What I Should Be Telling You About The Boston Marathon…”On The Run”April 16th, 2013 at 12:50 pm by jonleiding under Sports
The Latest Running News and Notes in Hampton Roads – “On the Run” with Sportswrap Running Reporter, Jon “Flex’ Leiding
How To Describe Something Indescribable
Today I should be telling you how amazing the Boston Marathon is: it’s history over the 117 years, some of the past winners I’ve been lucky enough to meet, and how great it was to watch the last few minutes of the race. I should be telling you that I ran in 2009 and the feeling of joy racing down Boylston Street to the finish and setting my personal record on a historic course, making me feel like I belonged to the sport I enjoy and am somewhat successful. I should be telling you how proud we should be of our American Runners, placing 4th and 6th place in BOTH the Men’s and Women’s Elites.
I should be telling you about how locally Kris Lawrence and Gina Slaby were so good on Patriot’s day that they finished in the Women’s Top 50, each running in the Two hour and Forty Something marks. I should be telling you how envious I and thrilled we should be. I should be telling you that Kris set her personal record yesterday and that we should be looking for more great things to come from these Ladies.
I should be saying how very exciting it is to run the Boston Marathon and giving “shout outs” to our local Running friends. I should but, that all changed around 3pm yesterday. I was handling some paperwork and my Mother calls. “Are You Watching TV- it’s the Boston Marathon. There was an explosion!”
Watching video after video had me thinking about all my running friends competing that day. I watched video of the first blast showed Runners disoriented, even falling to the ground. I saw someone pushing a stroller, like those used by several of the Fundraiser Charities racing to the side of the road for safety. I looked the the time on the clock: Four Hours and Nine Minutes. That’s one of the heavy traffic times through the finish for the Marathon. From a numbers standpoint, more people are trying to break three and four hours than any other time. I should be seeing Charity Fundraiser Runners at the finish.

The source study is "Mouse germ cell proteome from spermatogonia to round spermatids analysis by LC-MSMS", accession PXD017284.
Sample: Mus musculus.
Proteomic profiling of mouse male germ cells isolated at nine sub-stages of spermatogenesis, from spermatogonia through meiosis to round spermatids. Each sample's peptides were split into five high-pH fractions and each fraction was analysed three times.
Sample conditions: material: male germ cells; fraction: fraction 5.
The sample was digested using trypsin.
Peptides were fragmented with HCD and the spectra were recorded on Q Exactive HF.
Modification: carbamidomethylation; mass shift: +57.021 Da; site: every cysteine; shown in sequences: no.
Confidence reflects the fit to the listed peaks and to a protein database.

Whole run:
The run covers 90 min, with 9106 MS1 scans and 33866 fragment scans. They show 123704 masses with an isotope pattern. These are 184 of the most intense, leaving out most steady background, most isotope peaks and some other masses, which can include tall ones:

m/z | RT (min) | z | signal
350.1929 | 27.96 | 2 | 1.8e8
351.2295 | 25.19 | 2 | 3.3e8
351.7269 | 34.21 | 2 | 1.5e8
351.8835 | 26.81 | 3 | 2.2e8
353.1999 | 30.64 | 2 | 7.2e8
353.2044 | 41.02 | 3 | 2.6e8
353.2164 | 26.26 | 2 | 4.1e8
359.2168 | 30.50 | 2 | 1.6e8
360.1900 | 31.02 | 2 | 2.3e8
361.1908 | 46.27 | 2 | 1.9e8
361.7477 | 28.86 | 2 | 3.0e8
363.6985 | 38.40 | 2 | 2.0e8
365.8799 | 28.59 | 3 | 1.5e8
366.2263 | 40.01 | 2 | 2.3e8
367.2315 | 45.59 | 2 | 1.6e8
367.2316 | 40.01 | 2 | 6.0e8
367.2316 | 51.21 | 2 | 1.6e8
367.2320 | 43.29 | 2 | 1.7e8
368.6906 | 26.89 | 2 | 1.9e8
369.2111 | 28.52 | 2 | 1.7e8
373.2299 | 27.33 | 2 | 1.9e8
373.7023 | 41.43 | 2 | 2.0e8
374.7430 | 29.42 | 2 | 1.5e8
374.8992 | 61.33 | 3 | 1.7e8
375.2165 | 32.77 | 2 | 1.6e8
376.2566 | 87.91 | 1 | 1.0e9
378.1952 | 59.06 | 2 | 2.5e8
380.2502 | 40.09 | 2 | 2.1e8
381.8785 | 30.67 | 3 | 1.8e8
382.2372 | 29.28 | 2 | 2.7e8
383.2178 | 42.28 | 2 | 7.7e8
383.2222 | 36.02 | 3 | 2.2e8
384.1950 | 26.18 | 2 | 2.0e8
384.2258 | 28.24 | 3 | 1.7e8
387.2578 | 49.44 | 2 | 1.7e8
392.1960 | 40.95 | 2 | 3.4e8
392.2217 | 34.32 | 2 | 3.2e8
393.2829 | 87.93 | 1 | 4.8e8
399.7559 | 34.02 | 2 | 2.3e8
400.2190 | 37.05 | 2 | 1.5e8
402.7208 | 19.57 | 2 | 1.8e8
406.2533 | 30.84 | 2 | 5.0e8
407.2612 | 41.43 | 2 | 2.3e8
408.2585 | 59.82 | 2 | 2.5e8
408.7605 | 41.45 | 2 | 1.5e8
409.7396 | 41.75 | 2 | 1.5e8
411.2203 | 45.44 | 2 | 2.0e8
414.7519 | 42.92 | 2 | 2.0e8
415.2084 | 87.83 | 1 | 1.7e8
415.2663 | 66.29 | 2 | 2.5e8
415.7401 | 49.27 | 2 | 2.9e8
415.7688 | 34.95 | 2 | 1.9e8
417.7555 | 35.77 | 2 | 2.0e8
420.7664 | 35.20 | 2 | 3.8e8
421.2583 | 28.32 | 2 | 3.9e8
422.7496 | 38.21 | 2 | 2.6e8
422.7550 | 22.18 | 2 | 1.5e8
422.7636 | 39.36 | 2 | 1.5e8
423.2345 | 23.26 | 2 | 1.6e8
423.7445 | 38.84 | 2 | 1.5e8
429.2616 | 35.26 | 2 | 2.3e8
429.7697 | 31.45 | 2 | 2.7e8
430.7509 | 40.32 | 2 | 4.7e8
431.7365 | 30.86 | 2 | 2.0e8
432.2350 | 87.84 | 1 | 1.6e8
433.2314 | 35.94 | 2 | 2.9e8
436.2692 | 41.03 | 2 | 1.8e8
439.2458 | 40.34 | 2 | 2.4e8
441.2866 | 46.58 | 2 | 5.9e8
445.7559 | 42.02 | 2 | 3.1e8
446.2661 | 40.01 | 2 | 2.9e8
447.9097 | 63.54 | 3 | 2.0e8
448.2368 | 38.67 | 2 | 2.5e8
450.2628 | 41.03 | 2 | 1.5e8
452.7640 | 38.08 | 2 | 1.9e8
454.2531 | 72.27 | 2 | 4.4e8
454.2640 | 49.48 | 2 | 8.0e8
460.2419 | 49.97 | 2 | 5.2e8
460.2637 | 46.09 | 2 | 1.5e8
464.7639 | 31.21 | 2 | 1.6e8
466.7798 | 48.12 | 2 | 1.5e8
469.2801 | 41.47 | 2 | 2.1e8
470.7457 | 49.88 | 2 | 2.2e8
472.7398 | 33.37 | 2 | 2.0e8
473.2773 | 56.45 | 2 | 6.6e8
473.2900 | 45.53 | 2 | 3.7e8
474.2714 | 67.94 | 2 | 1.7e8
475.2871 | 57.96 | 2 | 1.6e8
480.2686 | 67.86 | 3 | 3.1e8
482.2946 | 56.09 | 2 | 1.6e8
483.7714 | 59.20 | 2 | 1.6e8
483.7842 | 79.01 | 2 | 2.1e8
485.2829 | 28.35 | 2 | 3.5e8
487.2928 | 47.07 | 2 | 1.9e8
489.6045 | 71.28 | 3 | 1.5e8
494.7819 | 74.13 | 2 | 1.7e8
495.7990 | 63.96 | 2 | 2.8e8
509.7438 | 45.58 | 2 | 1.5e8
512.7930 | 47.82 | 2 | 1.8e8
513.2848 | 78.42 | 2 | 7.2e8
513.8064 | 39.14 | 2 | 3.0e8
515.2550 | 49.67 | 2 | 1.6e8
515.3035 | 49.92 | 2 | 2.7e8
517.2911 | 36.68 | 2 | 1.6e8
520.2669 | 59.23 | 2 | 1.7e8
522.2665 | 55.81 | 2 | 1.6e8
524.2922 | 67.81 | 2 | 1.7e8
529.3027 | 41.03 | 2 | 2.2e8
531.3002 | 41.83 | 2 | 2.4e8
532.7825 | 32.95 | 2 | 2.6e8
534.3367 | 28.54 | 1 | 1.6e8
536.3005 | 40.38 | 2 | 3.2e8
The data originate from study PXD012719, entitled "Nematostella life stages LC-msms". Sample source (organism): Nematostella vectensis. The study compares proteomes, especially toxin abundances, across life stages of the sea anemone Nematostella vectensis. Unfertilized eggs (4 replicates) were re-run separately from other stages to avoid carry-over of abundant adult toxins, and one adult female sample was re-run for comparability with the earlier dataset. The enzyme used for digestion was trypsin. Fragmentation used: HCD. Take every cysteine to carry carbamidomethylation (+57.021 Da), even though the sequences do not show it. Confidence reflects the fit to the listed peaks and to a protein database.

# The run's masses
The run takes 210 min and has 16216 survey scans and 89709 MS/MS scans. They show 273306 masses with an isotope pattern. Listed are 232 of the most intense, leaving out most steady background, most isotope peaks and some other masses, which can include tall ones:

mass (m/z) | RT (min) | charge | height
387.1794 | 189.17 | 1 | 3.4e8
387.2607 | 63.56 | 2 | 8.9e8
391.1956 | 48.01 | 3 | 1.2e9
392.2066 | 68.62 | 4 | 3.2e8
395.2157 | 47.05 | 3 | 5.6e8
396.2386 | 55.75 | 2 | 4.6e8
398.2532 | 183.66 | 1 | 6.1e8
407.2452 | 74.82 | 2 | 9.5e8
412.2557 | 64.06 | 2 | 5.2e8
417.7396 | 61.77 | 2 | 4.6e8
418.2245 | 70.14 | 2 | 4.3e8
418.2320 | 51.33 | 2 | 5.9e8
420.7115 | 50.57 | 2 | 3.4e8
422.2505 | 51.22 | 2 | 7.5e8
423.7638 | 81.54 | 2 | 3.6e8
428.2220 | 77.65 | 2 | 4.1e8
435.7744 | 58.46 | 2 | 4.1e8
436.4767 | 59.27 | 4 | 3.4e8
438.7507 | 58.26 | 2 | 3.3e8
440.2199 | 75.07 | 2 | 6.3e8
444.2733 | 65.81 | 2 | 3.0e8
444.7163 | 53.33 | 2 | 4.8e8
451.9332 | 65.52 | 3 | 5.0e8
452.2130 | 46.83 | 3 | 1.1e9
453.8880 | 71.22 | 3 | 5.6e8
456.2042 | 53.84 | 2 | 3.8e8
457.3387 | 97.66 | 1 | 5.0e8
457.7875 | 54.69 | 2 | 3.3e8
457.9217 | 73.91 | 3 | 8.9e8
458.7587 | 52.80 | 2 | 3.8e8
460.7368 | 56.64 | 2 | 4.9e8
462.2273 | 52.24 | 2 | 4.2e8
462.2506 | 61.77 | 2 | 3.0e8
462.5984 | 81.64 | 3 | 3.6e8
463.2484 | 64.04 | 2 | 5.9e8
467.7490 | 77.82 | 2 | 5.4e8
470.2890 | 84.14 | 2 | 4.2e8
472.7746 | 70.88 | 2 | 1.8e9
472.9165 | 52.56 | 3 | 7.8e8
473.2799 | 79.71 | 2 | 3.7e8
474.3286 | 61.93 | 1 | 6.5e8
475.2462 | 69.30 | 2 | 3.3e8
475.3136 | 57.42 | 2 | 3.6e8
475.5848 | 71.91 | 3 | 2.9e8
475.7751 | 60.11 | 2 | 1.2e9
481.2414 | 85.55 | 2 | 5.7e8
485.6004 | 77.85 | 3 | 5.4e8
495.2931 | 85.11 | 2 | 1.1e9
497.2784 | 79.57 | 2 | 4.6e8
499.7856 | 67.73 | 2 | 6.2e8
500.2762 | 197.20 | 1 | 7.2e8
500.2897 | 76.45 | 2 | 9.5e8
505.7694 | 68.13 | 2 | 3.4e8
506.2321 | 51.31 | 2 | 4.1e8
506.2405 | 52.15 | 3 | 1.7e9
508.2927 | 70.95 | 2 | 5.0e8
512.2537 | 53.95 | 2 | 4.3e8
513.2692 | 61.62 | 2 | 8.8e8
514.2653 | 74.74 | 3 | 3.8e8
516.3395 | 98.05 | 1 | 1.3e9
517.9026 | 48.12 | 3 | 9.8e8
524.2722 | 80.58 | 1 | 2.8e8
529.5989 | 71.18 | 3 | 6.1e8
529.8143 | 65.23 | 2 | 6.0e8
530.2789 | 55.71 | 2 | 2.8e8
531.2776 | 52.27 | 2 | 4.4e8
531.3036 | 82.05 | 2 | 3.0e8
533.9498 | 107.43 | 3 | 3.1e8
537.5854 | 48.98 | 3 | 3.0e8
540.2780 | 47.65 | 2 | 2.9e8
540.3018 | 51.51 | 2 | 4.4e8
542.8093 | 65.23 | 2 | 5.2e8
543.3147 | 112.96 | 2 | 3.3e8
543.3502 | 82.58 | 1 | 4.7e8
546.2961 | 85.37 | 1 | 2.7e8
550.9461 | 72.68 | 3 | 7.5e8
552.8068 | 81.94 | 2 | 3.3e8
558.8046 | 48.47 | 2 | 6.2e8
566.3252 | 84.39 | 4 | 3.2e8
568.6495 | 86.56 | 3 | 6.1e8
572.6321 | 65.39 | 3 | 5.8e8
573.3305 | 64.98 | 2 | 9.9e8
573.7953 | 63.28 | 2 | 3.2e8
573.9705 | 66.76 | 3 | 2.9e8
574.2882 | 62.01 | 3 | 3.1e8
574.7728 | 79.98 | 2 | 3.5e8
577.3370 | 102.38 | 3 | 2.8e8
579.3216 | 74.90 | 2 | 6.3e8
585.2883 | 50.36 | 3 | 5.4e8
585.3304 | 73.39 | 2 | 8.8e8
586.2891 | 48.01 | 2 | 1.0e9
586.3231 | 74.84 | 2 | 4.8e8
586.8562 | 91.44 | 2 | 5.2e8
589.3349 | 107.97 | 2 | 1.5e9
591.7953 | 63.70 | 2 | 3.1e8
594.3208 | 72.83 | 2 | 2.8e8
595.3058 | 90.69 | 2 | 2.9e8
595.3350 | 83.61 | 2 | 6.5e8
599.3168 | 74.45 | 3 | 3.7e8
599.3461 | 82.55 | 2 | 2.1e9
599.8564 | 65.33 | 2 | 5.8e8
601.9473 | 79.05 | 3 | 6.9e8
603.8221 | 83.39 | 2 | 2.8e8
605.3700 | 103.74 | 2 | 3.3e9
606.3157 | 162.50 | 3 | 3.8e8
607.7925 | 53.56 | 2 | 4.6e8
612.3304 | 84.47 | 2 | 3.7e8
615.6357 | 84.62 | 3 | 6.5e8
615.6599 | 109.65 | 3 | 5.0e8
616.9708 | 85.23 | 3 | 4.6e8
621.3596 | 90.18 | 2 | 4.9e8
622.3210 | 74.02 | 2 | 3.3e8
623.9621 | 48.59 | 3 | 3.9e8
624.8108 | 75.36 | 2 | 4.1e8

My mind started to think about those who were there. I should have been writing about John Adams, from Norfolk had run 3:10:45, even one of my friends, Thomas Hicks had run 3:14:03. There was Brenda Kalin, crossed the finish line Five minutes before the explosion. First time Boston Marathoner, Trish Jones of Virginia Beach finished in 3:53:08, while her fiance’, Bill Murray watched like others near the finish. Our good friend, Sam Wittenberg and Jim Duffy had just finished a few minutes prior prior. Virginia Beach resident, Lacey Baliet crossed the line in 4:09:34 . As Chris Rupe was reveling in having finished his first Boston Marathon in 4:09, a loud blast roared behind him thirty seconds later. He rushed toward the blast but EMTs directed him away to the medical tents.
Over 9,000 Runners did not finish. Susan Hagel, the Tidewater Striders Female 2012 Champion and John Price were 3/4 of a mile away, along with famed Boston Marathon Champ and writer for Runners World Magazine, Amby Burfoot. I remembered David Mick and Dennis Welch, running with Michael Davis from Team Hoyt, all unable to finish amidst the chaos. As Runners , we train to keep going. Monday, the finish line had become a crime scene. I should be writing about how inspirational all these runners are regardless of where they finish. I should…
Instead, I’m writing about how Runners turned to heroes. After hearing of the tragedy, Runners went to the Red Cross to offer blood to help. I’m writing about fans who lined the streets to cheer on their champions, immediately realized the troubles and didn’t run away but, stayed to help those so badly hurt. Three people, including an eight year old who came to cheer his Dad, paid the ultimate price, while a hundred and forty others were injured. Cowardly as it is, no new information is available yet and the healing process will take some time but, yesterday’s race proved that in a celebration of personal achievement, our innocence was lost. Hopefully, we catch those responsible. I wish for us all some closure.
Leah Nyfeler, an accomplished writer wrote: “And before we put this beast on trial for punishment, I’d like to see the perpetrator have to run the marathon course so that all can witness what kind of person does this. No hiding behind a backpack, no distance between perpetrator and victim, no intellectual justification. Just 26.2 miles and seeing exactly what a person is made of”.
In the meantime, don’t quit. Don’t stop Running or planning to run an event. If they were looking to test our perseverance, they shouldn’t have chosen Marathoners. We are millions strong and unified…”On The Run”.
Look for my new Running Blog on WAVY.com soon. As always, I appreciate the feedback. See you soon!
On the Run with Jon “Flex” Leiding, Sportswrap Running Reporter.